Back To Top

Tackling plastic waste, in honor of Paris pact


On Sept. 15, 15 retailing companies joined hands to launch the no-plastic bag campaign, urging consumers to bring their own bags when shopping at their venues on the 15th of each month. In return, additional discounts are on offer at some shopping centers.

These retailers also plan to step up the efforts, by increasing the number of no-bag shopping days.

For weeks, TV channel Thai PBS has launched the anti-plastic bag campaign. Celebrities have shown their faces, telling the sad stories about fish and turtles. Each year, lots of them died from savoring plastic bags, washed away to the sea, thinking that they were jellyfish. To the channel and the celebrities, it is time for Thais to reduce the use of plastic bags. 

These are actions worth considering, given that plastic is considered a major cause of global warming. A large amount of energy is needed for the production of plastic products and for the elimination of plastic waste.

According to www.timeforchange.org, which is devoted to environmental clauses, the carbon footprint of plastic is about 6 kilograms of carbon dioxide per kilogram of plastic. A plastic bag has a weight in the range of about 8-60 grams depending on size and thickness. The carbon footprint of a plastic bag depends. A common plastic carrying bag in our household had a weight between 25-40 g.

Bear in mind that since plastic was introduced to the world early in the 20th century, plastic bag use has been proliferating across the world. In 2013, it is reported that some 299 million tons of plastics were produced and as recycling is insufficient, millions of tons of them end up in landfills and oceans. According to www.conservingnow.org, the U.S. Environmental Protection Agency reported that over 380 billion plastic bags, sacks and wraps are consumed in the U.S. each year. The Wall Street Journal reported that U.S. retailers spent $4 billion each year for the 100 billion plastic shopping bags.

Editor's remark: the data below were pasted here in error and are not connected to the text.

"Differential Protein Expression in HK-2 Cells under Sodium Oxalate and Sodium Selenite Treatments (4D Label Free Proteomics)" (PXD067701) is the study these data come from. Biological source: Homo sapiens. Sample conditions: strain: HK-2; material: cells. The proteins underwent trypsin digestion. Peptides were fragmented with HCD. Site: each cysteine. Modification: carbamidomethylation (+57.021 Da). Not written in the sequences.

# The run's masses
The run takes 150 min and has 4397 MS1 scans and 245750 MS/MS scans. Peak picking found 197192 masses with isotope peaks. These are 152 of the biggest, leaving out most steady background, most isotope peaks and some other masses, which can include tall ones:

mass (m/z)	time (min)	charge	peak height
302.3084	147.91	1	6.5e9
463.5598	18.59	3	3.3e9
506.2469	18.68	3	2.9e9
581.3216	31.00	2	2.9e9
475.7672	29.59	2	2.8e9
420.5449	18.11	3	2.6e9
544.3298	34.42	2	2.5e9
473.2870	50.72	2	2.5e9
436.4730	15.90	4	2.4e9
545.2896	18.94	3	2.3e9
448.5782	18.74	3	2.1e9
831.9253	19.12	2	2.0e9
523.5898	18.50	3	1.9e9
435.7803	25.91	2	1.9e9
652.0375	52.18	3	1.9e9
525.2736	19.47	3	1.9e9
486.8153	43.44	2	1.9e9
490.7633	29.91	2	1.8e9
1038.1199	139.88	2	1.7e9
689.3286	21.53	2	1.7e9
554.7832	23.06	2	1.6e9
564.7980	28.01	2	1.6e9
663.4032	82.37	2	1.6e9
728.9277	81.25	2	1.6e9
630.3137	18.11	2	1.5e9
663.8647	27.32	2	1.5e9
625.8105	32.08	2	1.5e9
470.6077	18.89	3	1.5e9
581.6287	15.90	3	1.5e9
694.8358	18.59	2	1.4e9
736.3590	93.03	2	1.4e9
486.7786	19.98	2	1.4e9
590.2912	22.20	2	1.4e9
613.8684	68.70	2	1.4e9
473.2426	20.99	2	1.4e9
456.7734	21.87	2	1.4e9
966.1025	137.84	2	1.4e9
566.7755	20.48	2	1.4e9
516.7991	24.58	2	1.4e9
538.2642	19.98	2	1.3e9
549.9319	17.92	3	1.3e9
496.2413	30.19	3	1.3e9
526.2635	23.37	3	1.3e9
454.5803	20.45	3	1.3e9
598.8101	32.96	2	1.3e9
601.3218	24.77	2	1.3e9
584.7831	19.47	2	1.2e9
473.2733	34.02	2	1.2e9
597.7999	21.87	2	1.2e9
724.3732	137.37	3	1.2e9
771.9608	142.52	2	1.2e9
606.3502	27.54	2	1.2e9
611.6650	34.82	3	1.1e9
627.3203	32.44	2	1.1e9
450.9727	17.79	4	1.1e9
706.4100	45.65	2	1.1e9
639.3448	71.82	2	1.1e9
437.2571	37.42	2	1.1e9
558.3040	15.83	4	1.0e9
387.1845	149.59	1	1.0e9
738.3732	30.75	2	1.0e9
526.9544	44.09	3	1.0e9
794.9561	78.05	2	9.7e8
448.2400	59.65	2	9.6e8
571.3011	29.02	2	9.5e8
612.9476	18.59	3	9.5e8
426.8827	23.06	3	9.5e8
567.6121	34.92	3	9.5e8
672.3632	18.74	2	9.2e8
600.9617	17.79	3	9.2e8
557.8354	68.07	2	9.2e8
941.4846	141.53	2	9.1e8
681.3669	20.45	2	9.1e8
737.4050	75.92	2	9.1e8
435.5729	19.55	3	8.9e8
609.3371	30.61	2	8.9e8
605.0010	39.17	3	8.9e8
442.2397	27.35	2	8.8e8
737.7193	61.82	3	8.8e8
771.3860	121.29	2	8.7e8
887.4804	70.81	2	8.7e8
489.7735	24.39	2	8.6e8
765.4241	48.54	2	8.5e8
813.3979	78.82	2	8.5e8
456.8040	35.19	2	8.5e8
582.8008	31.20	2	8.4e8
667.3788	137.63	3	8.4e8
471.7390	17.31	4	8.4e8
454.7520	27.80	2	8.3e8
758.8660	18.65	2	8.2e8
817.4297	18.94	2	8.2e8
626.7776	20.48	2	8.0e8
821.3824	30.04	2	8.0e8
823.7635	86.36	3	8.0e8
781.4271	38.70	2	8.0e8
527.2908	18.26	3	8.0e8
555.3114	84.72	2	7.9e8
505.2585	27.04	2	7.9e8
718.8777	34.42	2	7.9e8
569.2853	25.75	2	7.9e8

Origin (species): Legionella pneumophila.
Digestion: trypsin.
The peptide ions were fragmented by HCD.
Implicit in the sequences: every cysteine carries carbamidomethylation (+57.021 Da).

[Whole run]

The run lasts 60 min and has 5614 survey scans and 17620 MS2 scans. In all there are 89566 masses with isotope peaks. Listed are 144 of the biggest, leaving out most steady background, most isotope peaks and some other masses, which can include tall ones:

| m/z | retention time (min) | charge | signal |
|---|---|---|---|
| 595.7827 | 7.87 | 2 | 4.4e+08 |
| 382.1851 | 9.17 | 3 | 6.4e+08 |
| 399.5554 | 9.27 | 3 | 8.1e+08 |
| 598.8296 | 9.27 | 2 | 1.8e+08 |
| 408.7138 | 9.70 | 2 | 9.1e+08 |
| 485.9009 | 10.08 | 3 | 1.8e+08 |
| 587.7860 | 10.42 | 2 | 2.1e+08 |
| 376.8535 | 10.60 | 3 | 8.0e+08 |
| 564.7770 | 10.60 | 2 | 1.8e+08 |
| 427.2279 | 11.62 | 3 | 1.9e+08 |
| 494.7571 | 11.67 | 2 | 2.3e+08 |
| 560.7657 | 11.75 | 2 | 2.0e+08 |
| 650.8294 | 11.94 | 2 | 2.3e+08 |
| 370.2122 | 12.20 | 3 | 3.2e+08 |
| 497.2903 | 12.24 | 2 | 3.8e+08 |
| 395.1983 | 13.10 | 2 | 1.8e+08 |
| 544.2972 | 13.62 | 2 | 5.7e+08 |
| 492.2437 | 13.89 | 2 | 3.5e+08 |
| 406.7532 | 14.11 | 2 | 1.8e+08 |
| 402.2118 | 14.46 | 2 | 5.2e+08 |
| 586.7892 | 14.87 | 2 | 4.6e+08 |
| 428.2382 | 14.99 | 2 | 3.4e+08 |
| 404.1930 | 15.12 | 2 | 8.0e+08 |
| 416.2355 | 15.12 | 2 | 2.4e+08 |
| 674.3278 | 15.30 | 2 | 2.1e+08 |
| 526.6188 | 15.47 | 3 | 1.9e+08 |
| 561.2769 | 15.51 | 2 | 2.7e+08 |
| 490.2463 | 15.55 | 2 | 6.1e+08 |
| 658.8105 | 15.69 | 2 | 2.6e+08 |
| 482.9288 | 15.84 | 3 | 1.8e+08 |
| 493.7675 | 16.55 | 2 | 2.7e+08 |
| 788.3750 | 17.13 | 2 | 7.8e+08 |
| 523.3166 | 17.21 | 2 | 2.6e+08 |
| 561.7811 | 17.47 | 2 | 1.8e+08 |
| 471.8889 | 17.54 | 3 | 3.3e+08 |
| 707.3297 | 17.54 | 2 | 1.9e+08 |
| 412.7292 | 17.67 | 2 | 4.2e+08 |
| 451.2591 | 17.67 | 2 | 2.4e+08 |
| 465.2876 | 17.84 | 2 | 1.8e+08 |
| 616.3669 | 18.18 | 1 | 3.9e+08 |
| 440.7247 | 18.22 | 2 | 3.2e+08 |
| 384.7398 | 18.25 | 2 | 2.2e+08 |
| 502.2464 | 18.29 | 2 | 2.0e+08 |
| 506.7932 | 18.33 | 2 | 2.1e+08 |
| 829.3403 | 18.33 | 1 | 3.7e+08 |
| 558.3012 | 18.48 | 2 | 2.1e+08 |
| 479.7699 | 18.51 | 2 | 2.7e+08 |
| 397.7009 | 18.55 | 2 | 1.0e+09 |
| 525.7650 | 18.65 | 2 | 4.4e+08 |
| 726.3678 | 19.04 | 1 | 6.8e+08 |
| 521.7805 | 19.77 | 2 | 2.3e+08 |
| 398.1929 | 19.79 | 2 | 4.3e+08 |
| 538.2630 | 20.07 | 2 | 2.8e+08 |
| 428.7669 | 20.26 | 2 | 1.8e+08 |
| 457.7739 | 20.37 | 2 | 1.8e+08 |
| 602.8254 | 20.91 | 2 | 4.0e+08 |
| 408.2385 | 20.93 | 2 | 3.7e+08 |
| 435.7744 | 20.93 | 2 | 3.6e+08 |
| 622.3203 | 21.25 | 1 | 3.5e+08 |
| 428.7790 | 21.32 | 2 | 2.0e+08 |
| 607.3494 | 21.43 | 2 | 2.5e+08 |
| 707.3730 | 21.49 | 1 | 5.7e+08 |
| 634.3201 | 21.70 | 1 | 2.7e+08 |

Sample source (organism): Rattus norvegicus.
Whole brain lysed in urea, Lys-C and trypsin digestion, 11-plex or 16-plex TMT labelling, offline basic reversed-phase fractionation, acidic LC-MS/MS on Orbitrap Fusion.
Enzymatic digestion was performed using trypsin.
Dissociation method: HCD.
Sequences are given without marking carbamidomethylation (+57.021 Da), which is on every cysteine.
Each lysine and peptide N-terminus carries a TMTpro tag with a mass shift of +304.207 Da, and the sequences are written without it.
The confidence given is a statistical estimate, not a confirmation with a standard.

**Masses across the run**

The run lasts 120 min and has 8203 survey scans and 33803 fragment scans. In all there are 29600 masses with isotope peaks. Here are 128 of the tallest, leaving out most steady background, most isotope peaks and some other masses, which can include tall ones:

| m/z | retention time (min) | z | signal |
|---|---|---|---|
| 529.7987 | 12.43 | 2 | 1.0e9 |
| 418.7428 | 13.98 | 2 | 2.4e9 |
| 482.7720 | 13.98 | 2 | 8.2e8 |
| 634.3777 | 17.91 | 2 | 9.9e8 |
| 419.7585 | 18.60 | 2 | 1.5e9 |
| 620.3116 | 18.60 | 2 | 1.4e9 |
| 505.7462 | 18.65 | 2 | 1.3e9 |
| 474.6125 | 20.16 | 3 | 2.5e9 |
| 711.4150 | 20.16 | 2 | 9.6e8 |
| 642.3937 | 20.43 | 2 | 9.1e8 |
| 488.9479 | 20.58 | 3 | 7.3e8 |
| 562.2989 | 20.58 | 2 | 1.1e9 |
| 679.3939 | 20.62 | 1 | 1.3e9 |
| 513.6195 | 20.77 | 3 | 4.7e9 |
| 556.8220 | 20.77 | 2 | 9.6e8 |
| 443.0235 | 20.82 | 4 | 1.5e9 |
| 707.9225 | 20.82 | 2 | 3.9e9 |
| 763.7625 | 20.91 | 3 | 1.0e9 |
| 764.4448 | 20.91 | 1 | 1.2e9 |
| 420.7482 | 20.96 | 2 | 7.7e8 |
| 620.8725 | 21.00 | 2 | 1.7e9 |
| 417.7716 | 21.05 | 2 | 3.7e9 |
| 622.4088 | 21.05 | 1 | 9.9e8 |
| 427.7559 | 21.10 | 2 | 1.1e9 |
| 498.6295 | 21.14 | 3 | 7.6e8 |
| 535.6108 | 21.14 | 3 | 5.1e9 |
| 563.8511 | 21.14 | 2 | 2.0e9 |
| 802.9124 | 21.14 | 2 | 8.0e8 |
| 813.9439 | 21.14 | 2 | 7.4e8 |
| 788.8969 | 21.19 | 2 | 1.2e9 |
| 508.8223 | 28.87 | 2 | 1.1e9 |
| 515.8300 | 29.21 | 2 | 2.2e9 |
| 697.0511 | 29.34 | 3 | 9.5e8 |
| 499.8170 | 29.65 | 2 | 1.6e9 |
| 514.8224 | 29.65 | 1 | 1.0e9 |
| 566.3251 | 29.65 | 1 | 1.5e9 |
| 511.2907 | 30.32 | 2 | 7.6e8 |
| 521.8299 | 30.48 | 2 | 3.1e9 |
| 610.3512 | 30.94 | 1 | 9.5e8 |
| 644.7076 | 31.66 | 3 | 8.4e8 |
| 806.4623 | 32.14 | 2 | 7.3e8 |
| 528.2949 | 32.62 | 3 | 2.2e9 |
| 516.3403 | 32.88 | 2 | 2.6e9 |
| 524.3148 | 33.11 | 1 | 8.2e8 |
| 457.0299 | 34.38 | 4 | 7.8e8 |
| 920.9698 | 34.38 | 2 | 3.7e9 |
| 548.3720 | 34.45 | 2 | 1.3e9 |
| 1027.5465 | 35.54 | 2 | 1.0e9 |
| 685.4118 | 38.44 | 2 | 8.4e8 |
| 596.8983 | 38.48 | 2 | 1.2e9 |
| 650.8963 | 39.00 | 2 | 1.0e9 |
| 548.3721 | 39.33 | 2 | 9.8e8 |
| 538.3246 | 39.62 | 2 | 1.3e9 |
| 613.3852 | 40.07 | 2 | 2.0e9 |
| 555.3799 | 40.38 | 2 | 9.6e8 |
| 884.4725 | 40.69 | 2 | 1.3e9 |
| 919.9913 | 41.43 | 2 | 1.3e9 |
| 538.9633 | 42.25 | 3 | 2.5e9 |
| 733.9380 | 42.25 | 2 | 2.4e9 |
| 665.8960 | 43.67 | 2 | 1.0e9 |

Indeed, Thais and people all around the world will need to alter their lifestyles if the goals under the Paris Agreement are to be achieved.

Reducing plastic bags is one of the easiest things to do for Thais. We can go shopping with our own bags.

Yet, reducing plastic bags could be a big headache for Thais as well. As a Kitchen of the World, Thailand has abundant choices of food. Hundreds of thousand restaurants are opened across the kingdom, but a majority of Thais rely more on street food and home cooking. And these food are mostly packed in plastic bags. Plus, fresh meat and seafood still needs plastic bags or wraps.

If Thailand is serious in cutting down plastic consumption, a lot can be done.

Consumer product companies can lend a hand in using less plastic for their product containers. Indeed, Coca-Cola (Thailand) showed us a good example. Its eco-crush bottle, for drinking water, uses 35 percent less PET plastic. If we can do that for drinking water, it should be applicable to other kinds of nonedible products.

A national campaign should also be launched to promote plastic bottle recycling: a discount should be given by all beverage companies that could work hand in hand with recycling companies in handling the plastic waste. 

This could be extended to cover tax incentives for research projects that aim to cut down plastic consumption. Actions to end deforestation, either for crop plantation or accommodation construction, must also be toughened.

More actions are to be done considering the intensifying scale of man-made and natural disasters that people across the world are facing.

Next year, Thailand could face the worst drought, with hundreds of thousands of households to see a cut in their income. The government’s measures to mitigate this, including debt extension and irrigation activities, could not relieve all the troubles.

Over 75,000 residents of the central Philippines were evacuated yesterday as a typhoon hit the country and could cause flooding, landslides and storm surges. It is heartening that all 195 countries have realized that climate change is causing hardships to all global inhabitants. Last week, they voted for the Paris Agreement. The universal agreement’s main aim is to keep a global temperature rise this century well below 2 degrees Celsius — from the preindustrialization level, and to drive efforts to limit the temperature increase even further to 1.5 degrees Celsius above preindustrial levels.

To date, 188 countries contribute climate action plans, which will dramatically slow the pace of global greenhouse gas emissions. Now, under the agreement, all 195 countries will submit updated climate plans — called nationally determined contributions — every five years, thereby steadily increasing their ambition in the long-term. 

2015 brings us both good and bad news in terms of our climate. While the agreement is good news, bad news is it is struck just after the release of researches that 2015 could be the hottest year on record. 

Well, it might not be too late to act now. Better late than never.

By Achara Deboonme

Achara Deboonme is senior journalist of the Nation. — Ed.

(Asia News Network)
MOST POPULAR